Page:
One would hope they've got a belt-and-suspenders attitude there, as stickers sometimes do dry out and fall off; people sometimes put stickers on wrong; and having one's auxiliary diesel generators fail can be embarassing.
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"Nothing like this will be built again"
I've just had a really amazing experience: a guided tour of the nuclear reactor complex at Torness on the Scottish coast.
Someone, some day, will make a digital camera the size of a 35mm film cassette, with a pullout sensor the size of a 35mm film strip that fits over the sprockets on the film plane of the good film cameras. Make it Bluetooth or wifi-controllable. For the viewfinder-impaired, put a display driver on the takeup reel side and a stick-on display on the back; reinterpret the film advance lever action. The utterly obvious stuff.
Why not yet? We don't *ing* need disposable cameras, and there are plenty of good robust ones that will last another century.
OK. It won't be soon; I'll ask again when I've got the stuff together and have time to try that.
I don't own an IOS or Android device.
I have a Palm OS PDA (Clie) with a camera.
I have a digital camera.
I have a few Macs and Linux and Windows machines.
I have lots and lots of books.
What do I need most, and how do I do this?
This was forced on NASA as a pork barrel money grant by the Republican senators, and this isn't news.
Senator Makes NASA Complete $350 Million Testing Tower
Feb 1, 2014 - Roger F. Wicker (R-MS), who says the testing tower will help maintain the
Did these academics even cite the FAQ?
Oboy. Do we finally have something that can make a big sphere strong enough and light enough that when pumped to a vacuum it will work as a lifting body?
Not to mention, strong enough to make a deep sea diving bell strong enough that it won't crush?
Same principle. Oh please
.... a review with praise in Common Dreams, a self-identified "Progressive" website, about the surprise winner in Virginia's Republican primary:
"... Republican Dave Brat, a college economics professors who spoke about GOP hypocrisy and railed against Wall Street greed, unseated House Majority Leader Eric Cantor in a primary challenge.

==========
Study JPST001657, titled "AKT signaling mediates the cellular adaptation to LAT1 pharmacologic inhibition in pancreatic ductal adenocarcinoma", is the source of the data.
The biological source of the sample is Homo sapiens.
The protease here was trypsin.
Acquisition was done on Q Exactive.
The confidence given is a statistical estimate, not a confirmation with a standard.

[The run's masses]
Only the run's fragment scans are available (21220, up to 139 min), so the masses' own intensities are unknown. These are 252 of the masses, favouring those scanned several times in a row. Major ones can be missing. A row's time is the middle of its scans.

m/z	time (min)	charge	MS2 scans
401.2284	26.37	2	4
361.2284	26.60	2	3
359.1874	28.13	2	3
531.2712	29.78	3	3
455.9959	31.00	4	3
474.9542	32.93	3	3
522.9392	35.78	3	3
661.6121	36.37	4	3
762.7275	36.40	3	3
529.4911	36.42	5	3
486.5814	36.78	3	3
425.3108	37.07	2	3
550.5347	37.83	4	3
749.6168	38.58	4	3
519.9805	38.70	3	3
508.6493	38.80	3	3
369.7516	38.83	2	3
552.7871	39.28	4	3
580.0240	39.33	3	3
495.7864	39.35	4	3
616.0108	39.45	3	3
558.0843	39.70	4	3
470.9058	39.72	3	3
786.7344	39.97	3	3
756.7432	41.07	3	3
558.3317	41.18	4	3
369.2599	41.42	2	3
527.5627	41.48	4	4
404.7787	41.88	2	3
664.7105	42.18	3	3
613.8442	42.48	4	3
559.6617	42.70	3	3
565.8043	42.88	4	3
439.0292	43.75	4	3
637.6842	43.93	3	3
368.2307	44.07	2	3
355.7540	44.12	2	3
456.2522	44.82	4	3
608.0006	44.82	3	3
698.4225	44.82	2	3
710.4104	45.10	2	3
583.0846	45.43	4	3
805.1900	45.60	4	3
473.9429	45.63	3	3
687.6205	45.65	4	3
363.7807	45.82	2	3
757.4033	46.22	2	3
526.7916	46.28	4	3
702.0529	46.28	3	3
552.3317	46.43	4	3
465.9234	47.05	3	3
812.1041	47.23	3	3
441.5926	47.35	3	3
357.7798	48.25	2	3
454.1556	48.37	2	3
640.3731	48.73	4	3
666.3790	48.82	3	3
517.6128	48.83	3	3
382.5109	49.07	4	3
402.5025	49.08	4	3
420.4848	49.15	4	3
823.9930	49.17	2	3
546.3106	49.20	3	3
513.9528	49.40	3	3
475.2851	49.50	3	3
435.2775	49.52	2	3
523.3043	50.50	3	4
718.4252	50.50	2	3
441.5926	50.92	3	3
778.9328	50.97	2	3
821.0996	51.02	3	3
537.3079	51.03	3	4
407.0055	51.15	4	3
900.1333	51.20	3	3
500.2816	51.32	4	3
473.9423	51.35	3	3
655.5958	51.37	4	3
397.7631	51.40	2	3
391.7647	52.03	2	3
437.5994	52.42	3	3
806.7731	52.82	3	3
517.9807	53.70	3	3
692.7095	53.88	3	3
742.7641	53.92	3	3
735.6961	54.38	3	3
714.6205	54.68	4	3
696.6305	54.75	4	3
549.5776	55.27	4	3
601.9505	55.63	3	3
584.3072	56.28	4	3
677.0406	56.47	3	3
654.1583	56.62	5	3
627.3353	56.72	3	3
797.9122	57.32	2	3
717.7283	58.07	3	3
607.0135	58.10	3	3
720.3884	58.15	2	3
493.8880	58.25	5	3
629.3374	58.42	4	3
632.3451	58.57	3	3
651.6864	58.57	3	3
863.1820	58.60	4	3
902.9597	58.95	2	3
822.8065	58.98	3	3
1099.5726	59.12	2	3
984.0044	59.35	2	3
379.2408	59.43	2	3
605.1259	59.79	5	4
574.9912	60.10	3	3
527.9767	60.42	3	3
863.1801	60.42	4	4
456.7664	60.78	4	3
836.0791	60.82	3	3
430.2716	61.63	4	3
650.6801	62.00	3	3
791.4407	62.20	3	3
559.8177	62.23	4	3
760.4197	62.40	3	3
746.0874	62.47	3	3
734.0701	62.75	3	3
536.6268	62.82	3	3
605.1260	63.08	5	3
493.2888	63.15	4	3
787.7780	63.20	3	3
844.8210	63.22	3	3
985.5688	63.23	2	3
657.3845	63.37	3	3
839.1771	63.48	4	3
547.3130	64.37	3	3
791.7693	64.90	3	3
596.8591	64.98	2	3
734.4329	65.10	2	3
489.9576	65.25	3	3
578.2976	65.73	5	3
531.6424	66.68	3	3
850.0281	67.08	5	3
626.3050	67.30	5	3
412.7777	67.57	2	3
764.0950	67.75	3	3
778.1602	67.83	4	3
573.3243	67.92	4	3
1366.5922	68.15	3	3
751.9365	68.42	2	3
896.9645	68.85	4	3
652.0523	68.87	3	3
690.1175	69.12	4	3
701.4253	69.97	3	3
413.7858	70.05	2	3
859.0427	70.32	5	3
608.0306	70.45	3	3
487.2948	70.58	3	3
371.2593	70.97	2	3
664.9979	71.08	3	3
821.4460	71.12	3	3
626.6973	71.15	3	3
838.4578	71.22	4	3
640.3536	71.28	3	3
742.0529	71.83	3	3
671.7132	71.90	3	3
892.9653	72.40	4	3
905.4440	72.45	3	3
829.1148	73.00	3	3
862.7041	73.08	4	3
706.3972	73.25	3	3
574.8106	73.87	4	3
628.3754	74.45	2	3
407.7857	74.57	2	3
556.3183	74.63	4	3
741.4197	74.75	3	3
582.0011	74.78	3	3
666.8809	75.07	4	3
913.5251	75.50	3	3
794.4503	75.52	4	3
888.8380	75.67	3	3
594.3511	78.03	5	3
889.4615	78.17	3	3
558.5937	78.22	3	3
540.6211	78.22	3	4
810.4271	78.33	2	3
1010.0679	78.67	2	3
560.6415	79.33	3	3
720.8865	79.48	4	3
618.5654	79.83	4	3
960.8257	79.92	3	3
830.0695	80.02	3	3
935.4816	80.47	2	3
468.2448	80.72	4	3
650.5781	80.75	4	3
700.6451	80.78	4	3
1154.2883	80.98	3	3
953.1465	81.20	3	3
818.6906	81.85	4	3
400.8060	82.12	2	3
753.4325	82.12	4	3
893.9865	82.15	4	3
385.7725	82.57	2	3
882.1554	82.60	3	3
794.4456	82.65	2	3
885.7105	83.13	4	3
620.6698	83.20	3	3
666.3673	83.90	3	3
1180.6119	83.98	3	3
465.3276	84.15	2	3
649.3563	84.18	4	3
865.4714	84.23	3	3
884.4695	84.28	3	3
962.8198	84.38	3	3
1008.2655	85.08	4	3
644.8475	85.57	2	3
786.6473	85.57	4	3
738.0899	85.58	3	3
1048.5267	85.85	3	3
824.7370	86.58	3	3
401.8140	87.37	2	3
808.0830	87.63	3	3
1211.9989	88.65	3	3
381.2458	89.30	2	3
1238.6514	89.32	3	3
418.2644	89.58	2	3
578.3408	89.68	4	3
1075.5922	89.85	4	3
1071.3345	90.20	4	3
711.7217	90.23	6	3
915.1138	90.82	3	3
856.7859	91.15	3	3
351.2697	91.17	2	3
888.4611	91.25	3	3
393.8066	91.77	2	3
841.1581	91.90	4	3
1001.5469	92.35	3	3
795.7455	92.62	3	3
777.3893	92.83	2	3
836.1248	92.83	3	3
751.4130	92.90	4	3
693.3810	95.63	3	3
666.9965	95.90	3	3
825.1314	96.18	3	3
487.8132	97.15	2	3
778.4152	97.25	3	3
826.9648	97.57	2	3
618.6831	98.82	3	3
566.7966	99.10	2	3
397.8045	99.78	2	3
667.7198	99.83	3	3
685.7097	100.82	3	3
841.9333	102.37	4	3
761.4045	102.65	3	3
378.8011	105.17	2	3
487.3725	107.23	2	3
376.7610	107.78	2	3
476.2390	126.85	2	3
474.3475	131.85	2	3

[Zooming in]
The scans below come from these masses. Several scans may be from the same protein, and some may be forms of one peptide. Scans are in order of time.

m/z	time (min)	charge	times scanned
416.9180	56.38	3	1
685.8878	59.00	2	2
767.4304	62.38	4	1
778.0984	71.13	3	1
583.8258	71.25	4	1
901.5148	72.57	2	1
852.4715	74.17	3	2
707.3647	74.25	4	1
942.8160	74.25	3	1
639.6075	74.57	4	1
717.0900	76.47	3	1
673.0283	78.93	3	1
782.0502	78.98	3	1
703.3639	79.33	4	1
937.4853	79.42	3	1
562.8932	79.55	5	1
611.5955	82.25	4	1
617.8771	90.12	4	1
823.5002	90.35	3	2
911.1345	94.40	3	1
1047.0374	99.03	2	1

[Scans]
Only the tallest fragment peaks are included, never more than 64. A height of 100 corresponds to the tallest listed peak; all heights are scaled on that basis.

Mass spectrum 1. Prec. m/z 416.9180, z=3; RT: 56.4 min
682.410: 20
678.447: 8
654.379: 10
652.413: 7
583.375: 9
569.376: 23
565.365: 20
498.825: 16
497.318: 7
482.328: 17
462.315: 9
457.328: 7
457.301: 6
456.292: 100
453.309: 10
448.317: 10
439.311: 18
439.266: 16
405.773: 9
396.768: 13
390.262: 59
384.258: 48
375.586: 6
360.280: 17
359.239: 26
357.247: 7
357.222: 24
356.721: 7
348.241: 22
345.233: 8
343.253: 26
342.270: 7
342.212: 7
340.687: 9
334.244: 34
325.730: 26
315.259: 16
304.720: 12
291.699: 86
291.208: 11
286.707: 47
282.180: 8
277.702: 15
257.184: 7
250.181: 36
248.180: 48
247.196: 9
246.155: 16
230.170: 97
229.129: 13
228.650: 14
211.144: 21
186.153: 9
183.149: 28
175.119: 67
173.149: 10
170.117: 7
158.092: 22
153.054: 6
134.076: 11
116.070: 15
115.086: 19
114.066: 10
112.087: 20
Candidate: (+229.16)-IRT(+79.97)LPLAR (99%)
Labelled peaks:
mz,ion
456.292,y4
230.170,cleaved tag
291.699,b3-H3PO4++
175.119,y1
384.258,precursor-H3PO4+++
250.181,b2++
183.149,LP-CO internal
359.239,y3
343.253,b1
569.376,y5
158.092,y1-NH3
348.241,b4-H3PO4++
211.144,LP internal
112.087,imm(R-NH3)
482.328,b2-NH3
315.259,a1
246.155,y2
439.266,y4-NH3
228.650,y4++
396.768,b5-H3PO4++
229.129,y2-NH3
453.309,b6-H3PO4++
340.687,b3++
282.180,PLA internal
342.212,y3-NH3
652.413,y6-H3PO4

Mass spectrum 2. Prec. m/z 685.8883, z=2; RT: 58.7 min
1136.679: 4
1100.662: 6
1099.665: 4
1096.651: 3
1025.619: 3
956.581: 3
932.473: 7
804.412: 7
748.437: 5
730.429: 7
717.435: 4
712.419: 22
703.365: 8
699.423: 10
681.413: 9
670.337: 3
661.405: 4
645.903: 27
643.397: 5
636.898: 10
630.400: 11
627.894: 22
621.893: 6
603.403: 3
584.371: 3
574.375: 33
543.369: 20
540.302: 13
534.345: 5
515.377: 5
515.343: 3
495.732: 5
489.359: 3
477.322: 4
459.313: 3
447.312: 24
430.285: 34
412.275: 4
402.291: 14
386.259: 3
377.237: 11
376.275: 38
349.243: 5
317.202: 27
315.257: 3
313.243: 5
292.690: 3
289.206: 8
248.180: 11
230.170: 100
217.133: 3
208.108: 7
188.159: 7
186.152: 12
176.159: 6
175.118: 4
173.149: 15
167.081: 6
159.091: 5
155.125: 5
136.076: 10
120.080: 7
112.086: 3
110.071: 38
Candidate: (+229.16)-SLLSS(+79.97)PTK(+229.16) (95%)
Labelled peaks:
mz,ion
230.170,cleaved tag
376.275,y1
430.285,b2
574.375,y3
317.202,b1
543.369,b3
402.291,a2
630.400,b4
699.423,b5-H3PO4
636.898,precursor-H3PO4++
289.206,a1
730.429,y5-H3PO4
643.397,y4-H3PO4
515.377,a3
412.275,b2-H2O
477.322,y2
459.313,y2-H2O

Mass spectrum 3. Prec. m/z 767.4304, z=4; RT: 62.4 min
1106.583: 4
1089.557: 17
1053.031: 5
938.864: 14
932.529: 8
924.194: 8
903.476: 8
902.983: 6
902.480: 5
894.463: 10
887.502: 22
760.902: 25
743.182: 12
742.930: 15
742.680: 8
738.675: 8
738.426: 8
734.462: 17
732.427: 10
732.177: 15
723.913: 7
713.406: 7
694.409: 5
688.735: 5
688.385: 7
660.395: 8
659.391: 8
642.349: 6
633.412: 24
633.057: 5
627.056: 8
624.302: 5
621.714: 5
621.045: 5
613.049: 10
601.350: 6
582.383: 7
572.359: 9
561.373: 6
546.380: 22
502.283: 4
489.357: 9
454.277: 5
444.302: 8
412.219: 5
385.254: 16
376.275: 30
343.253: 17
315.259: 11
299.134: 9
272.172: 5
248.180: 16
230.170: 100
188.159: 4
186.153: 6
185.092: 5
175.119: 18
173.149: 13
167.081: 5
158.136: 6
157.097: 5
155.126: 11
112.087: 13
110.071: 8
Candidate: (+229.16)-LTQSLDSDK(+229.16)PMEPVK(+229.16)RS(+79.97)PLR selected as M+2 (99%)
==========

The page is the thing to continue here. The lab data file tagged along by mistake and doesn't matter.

âoeAll of the investment banks, up in New York and D.C., they should have gone to jail.â
The national media is buzzing about Bratâ(TM)s victory, but for all of the wrong reasons...."
The media will talk about anything except the real problem
Look, if Ben Franklin had understood this "electricity" thing better, he'd have defined the Post Office program -- that allowed "a Republic, if you can keep it" to work, by putting every citizen within equal reach of every other citizen -- to include it explicitly.
That's Article I, Section 8, Clause 7 of the United States Constitution, that gave us the Post Office.
In his day, they did it with horses.
Now, we do it with electronics.
Same difference. Ought to be the same anyhow.
You'll find the same problem mentioned by flashlight modders (candlepowerforums.com, budgetlightforums.com) -- some multi-level lights have quite annoying PWM.
> Just tell people what you're doing.
> Make sure that it's legal and ethical.
> Don't be shy of what you're doing.
> Then we might accept it.
---- Signed, your government.
> Think of what can be learned by applying modern pattern analysis to that data set.
Got nothing? Think again. Think harder.
Congratulations, you are excludable from the jury, as he may only be tried by a jury of his peers.
Still no clear idea what can be learned by applying modern pattern analysis to that data set?
You're not one of his peers. Excused
We already know that's the case for antibiotics. And we know plants compete with one another by suppressing competitors' growth.
Seems to me Thomas's comment is intended to add a loophole -- "we created this cDNA and patented it, so we have the patent, so if you claim you found the exact same thing out there in nature somewhere, it must be you stole it from us." Betcha.
The Future of Antibiotics and Resistance
Brad Spellberg, M.D., John G. Bartlett, M.D., and David N. Gilbert, M.D.
N Engl J Med 2013; 368:299-302January 24, 2013DOI: 10.1056/NEJMp1215093
"... after billions of years of evolution, microbes have most likely invented antibiotics against every biochemical target that can be attacked — and, of necessity, developed resistance mechanisms to protect all those biochemical targets. Indeed, widespread antibiotic resistance was recently discovered among bacteria found in underground caves that had been geologically isolated from the surface of the planet for 4 million years.2 Remarkably, resistance was found even to synthetic antibiotics that did not exist on earth until the 20th century. These results underscore a critical reality: antibiotic resistance already exists, widely disseminated in nature, to drugs we have not yet invented.
"Thus, from the microbial perspective, all antibiotic targets are “old” targets...."